Disease: Myoclonus


    Myoclonus refers to a quick, involuntary muscle jerk. Hiccups are a form of myoclonus, as are the sudden jerks, or "sleep starts," you may feel just before falling asleep. These forms of myoclonus occur in healthy people and rarely present a problem.

    Other forms of myoclonus may occur because of a nervous system (neurological) disorder, such as epilepsy, a metabolic condition, or a reaction to a medication.

    Ideally, treating the underlying cause will help control your myoclonus symptoms. If the cause of myoclonus is unknown or can't be specifically treated, then treatment focuses on reducing the effects of myoclonus on your quality of life.

    Source: http://www.mayoclinic.com


    People with myoclonus often describe their signs and symptoms as jerks, shakes or spasms that are:

    • Sudden
    • Brief
    • Involuntary
    • Shock-like
    • Variable in intensity and frequency
    • Localized to one part of the body or all over the body
    • Sometimes severe enough to interfere with eating, speaking or walking

    When to see a doctor

    If your myoclonus symptoms become frequent and persistent, talk to your doctor for further evaluation and proper diagnosis and treatment.

    Source: http://www.mayoclinic.com


    Myoclonus may be caused by a variety of underlying problems. Doctors often separate the types of myoclonus based on their causes, which helps determine treatment. Types of myoclonus include the following categories.

    Physiological myoclonus

    This type of myoclonus occurs in normal, healthy people and rarely needs treatment. Examples include:

    • Hiccups
    • Sleep starts
    • Shakes or spasms due to anxiety or exercise
    • Infant muscle twitching during sleep or after a feeding

    Essential myoclonus

    Essential myoclonus occurs on its own, usually without other symptoms and without being related to any underlying illness. The cause of essential myoclonus is often unexplained (idiopathic) or, in some cases, hereditary.

    Epileptic myoclonus

    This type of myoclonus occurs as part of an epileptic disorder.

    Symptomatic (secondary) myoclonus

    Muscle jerks that occur as a result of an underlying medical condition, including:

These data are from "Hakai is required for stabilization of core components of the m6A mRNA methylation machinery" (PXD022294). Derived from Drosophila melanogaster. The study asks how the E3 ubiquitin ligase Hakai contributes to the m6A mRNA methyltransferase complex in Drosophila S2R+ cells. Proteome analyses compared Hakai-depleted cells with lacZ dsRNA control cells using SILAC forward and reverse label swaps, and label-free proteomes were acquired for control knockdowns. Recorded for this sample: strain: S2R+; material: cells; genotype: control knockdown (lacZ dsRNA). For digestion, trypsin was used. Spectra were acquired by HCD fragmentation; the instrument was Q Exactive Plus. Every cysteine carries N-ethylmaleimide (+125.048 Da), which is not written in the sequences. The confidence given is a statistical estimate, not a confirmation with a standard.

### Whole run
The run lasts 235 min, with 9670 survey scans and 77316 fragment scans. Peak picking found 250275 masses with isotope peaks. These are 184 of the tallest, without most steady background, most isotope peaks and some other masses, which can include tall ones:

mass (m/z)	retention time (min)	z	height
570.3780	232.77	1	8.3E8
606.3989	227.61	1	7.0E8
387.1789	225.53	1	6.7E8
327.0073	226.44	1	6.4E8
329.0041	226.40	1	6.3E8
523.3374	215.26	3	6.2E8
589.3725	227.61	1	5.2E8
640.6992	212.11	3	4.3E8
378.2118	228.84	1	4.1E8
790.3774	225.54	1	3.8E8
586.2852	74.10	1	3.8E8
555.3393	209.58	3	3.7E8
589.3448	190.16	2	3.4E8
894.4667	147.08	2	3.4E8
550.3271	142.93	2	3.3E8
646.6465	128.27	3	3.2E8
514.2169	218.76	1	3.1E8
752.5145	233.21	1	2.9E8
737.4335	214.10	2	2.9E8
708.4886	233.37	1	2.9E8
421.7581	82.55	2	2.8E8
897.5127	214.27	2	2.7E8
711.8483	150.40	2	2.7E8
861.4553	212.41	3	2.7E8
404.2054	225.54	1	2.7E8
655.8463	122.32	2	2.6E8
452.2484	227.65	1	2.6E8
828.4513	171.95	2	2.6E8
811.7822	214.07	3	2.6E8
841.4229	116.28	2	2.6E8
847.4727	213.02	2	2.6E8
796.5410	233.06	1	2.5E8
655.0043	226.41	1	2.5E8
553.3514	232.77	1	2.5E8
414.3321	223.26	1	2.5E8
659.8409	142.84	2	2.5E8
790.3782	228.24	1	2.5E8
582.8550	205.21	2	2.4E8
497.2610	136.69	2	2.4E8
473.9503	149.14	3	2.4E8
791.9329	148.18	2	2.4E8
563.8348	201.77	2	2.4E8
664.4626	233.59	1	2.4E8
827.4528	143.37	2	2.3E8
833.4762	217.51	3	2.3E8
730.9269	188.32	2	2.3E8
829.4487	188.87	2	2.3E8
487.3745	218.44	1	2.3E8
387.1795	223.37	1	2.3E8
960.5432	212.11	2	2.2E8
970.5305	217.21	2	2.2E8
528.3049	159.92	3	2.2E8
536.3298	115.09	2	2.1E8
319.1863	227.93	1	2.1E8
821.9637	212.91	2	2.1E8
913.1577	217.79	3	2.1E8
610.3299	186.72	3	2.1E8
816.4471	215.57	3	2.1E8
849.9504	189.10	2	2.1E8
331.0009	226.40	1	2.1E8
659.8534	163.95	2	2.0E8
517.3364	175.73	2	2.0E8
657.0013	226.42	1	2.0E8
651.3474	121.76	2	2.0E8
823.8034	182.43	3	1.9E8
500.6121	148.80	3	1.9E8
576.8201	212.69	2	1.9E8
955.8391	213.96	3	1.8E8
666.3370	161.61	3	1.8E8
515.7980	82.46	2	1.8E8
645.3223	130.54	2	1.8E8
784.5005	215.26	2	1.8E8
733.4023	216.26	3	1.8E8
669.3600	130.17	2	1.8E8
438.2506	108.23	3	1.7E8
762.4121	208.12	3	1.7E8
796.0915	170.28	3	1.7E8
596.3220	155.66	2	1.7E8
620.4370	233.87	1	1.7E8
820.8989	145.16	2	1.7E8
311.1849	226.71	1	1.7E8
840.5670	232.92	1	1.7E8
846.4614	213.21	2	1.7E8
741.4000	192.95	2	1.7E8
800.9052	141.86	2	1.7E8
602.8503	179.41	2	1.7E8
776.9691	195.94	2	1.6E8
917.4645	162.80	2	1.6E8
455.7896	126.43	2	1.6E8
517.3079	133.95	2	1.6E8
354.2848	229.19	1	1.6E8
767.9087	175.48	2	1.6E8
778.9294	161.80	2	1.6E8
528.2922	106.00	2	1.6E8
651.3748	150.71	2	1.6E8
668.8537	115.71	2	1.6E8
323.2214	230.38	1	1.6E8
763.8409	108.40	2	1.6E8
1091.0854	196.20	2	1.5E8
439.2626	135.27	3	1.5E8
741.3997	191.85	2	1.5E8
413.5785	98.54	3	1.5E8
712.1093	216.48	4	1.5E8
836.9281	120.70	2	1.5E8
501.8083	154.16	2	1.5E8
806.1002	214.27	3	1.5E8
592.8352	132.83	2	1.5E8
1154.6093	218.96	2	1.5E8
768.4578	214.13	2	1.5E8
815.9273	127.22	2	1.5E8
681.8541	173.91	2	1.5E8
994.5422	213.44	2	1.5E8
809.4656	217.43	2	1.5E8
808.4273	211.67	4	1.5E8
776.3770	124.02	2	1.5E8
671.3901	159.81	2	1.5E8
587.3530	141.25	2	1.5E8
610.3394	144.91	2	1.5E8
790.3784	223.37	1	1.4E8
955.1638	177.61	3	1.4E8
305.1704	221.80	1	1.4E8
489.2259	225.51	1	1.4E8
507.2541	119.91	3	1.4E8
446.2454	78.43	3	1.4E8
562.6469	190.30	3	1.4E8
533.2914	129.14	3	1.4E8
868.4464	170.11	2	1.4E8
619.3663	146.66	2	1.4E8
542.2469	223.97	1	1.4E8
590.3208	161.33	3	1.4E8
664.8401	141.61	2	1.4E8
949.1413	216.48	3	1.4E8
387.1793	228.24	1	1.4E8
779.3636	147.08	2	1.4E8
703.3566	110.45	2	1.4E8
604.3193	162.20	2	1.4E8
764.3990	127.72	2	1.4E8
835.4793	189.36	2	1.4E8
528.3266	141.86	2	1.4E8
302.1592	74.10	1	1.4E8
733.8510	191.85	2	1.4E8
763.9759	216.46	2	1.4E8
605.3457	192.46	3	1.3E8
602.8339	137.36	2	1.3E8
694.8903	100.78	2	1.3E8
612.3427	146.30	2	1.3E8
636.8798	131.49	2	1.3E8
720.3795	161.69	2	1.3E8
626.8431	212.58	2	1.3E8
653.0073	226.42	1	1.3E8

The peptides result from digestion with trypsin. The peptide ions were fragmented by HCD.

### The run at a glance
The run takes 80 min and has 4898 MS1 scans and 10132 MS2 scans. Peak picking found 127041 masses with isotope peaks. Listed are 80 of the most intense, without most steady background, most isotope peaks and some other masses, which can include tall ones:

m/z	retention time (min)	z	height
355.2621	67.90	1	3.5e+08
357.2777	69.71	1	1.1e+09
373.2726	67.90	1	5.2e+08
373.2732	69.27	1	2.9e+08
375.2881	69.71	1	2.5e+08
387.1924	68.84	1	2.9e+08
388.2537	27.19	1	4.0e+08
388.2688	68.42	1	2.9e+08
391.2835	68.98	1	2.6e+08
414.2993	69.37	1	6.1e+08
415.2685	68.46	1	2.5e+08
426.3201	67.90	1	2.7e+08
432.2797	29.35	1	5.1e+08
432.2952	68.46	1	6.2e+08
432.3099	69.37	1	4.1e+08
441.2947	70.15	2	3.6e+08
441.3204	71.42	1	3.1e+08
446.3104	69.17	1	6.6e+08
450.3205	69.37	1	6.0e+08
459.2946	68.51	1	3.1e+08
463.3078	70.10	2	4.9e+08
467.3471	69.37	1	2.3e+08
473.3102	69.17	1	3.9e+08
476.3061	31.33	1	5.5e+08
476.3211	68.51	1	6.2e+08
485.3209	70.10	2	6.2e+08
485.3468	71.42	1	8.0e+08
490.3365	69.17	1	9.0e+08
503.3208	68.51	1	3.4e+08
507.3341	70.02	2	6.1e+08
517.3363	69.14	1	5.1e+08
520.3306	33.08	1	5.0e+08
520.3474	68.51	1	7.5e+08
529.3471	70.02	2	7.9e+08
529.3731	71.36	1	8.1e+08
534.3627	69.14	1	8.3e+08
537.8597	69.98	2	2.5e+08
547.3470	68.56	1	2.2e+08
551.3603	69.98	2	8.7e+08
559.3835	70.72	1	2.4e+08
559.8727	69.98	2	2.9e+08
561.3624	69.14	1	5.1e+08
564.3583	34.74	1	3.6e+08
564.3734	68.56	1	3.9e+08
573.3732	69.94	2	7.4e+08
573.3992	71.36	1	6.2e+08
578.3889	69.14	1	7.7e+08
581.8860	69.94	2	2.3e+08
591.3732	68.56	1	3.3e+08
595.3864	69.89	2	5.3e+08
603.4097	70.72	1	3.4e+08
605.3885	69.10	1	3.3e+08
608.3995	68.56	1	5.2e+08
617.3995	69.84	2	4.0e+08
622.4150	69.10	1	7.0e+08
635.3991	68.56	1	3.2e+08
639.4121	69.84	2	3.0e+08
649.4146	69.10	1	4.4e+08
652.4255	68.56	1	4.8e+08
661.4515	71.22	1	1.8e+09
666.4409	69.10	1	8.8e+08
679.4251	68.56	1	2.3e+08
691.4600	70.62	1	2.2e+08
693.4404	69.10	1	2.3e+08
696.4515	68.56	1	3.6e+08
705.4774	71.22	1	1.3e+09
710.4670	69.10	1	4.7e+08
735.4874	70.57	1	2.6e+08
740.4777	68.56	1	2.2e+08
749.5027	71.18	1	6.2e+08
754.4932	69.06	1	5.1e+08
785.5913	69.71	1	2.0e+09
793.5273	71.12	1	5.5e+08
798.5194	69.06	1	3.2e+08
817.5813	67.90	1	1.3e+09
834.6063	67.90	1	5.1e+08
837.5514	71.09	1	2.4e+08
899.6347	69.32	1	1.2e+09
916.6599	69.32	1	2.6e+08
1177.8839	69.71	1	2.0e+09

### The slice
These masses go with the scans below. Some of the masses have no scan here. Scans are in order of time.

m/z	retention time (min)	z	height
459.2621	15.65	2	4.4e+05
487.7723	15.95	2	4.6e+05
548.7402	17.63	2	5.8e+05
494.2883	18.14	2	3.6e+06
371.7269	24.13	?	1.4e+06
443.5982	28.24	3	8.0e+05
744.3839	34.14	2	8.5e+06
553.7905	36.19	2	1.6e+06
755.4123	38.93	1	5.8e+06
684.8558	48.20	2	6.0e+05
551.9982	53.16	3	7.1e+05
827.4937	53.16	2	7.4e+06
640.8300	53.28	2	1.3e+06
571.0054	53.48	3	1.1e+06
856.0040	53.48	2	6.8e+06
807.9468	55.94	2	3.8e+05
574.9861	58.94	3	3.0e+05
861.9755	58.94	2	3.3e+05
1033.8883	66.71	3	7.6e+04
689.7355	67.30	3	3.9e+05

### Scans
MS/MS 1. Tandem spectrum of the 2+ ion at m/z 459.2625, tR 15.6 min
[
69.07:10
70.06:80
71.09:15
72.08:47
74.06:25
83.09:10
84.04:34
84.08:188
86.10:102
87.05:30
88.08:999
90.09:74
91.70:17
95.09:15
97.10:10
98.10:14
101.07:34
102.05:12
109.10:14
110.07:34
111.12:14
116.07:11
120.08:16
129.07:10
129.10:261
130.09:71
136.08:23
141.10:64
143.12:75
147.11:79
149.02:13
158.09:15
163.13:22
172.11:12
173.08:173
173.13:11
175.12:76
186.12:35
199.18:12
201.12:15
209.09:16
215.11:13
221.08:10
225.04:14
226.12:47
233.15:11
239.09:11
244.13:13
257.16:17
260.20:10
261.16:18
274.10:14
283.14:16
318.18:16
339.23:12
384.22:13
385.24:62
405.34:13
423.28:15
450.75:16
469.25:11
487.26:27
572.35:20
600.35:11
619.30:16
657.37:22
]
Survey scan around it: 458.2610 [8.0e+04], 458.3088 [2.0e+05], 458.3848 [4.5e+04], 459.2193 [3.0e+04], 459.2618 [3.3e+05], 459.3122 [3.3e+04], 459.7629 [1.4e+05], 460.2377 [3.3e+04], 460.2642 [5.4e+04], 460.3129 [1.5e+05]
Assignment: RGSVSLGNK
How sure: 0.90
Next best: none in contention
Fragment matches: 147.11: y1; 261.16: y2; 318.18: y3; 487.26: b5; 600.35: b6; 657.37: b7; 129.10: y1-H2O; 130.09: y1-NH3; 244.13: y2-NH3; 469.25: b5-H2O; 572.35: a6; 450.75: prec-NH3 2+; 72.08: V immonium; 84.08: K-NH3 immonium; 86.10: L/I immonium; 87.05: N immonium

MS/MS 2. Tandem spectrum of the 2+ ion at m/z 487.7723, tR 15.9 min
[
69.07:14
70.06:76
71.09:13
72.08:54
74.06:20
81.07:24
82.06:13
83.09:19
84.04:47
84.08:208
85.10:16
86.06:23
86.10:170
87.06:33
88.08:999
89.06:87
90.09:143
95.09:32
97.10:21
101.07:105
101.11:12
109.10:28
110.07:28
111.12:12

• Head or spinal cord injury
    • Infection
    • Kidney or liver failure
    • Lipid storage disease
    • Chemical or drug poisoning
    • Prolonged oxygen deprivation
    • Medication reaction
    • Autoimmune inflammatory conditions
    • Metabolic disorders

    Nervous system conditions that result in secondary myoclonus include:

    • Stroke
    • Brain tumor
    • Huntington's disease
    • Creutzfeldt-Jakob disease
    • Alzheimer's disease
    • Parkinson's disease and Lewy body dementia
    • Corticobasal degeneration
    • Frontotemporal dementia
    • Multiple system atrophy

    Source: http://www.mayoclinic.com


    To diagnose myoclonus, your doctor will review your medical history and symptoms and conduct a physical examination.

    To determine the cause of myoclonus and rule out other potential causes of your condition, your doctor may recommend several tests, including:

    Electroencephalography (EEG)

    This procedure records the electrical activity of your brain and may help determine where in your brain the myoclonus originates. In this procedure, doctors attach small electrodes to your scalp. You may be asked to breathe deeply and steadily and look at bright lights or listen to sounds, as these actions may uncover abnormal electrical activity.

    Electromyography (EMG)

    This test measures the electrical discharges produced in muscles and helps establish the pattern of myoclonus. In this procedure, doctors put EMG surface electrodes on multiple muscles, especially on those muscles that are involved in the jerking.

    An instrument records the electrical activity from your muscle at rest and as you contract the muscle, such as by bending your arm. These signals help to determine the pattern and origin of the myoclonus.

    Magnetic resonance imaging (MRI)

    An MRI scan may be used to check for structural problems or tumors inside your brain or spinal cord, which may cause your myoclonus symptoms. An MRI scan uses a magnetic field and radio waves to produce detailed images of your brain, spinal cord and other areas of your body.

    Laboratory tests

    Your doctor may suggest genetic testing to help identify possible causes of myoclonus. He or she may also test your blood or urine to check for:

    • Metabolic disorders
    • Autoimmune disease
    • Diabetes
    • Kidney or liver disease
    • Drugs or toxins

    Source: http://www.mayoclinic.com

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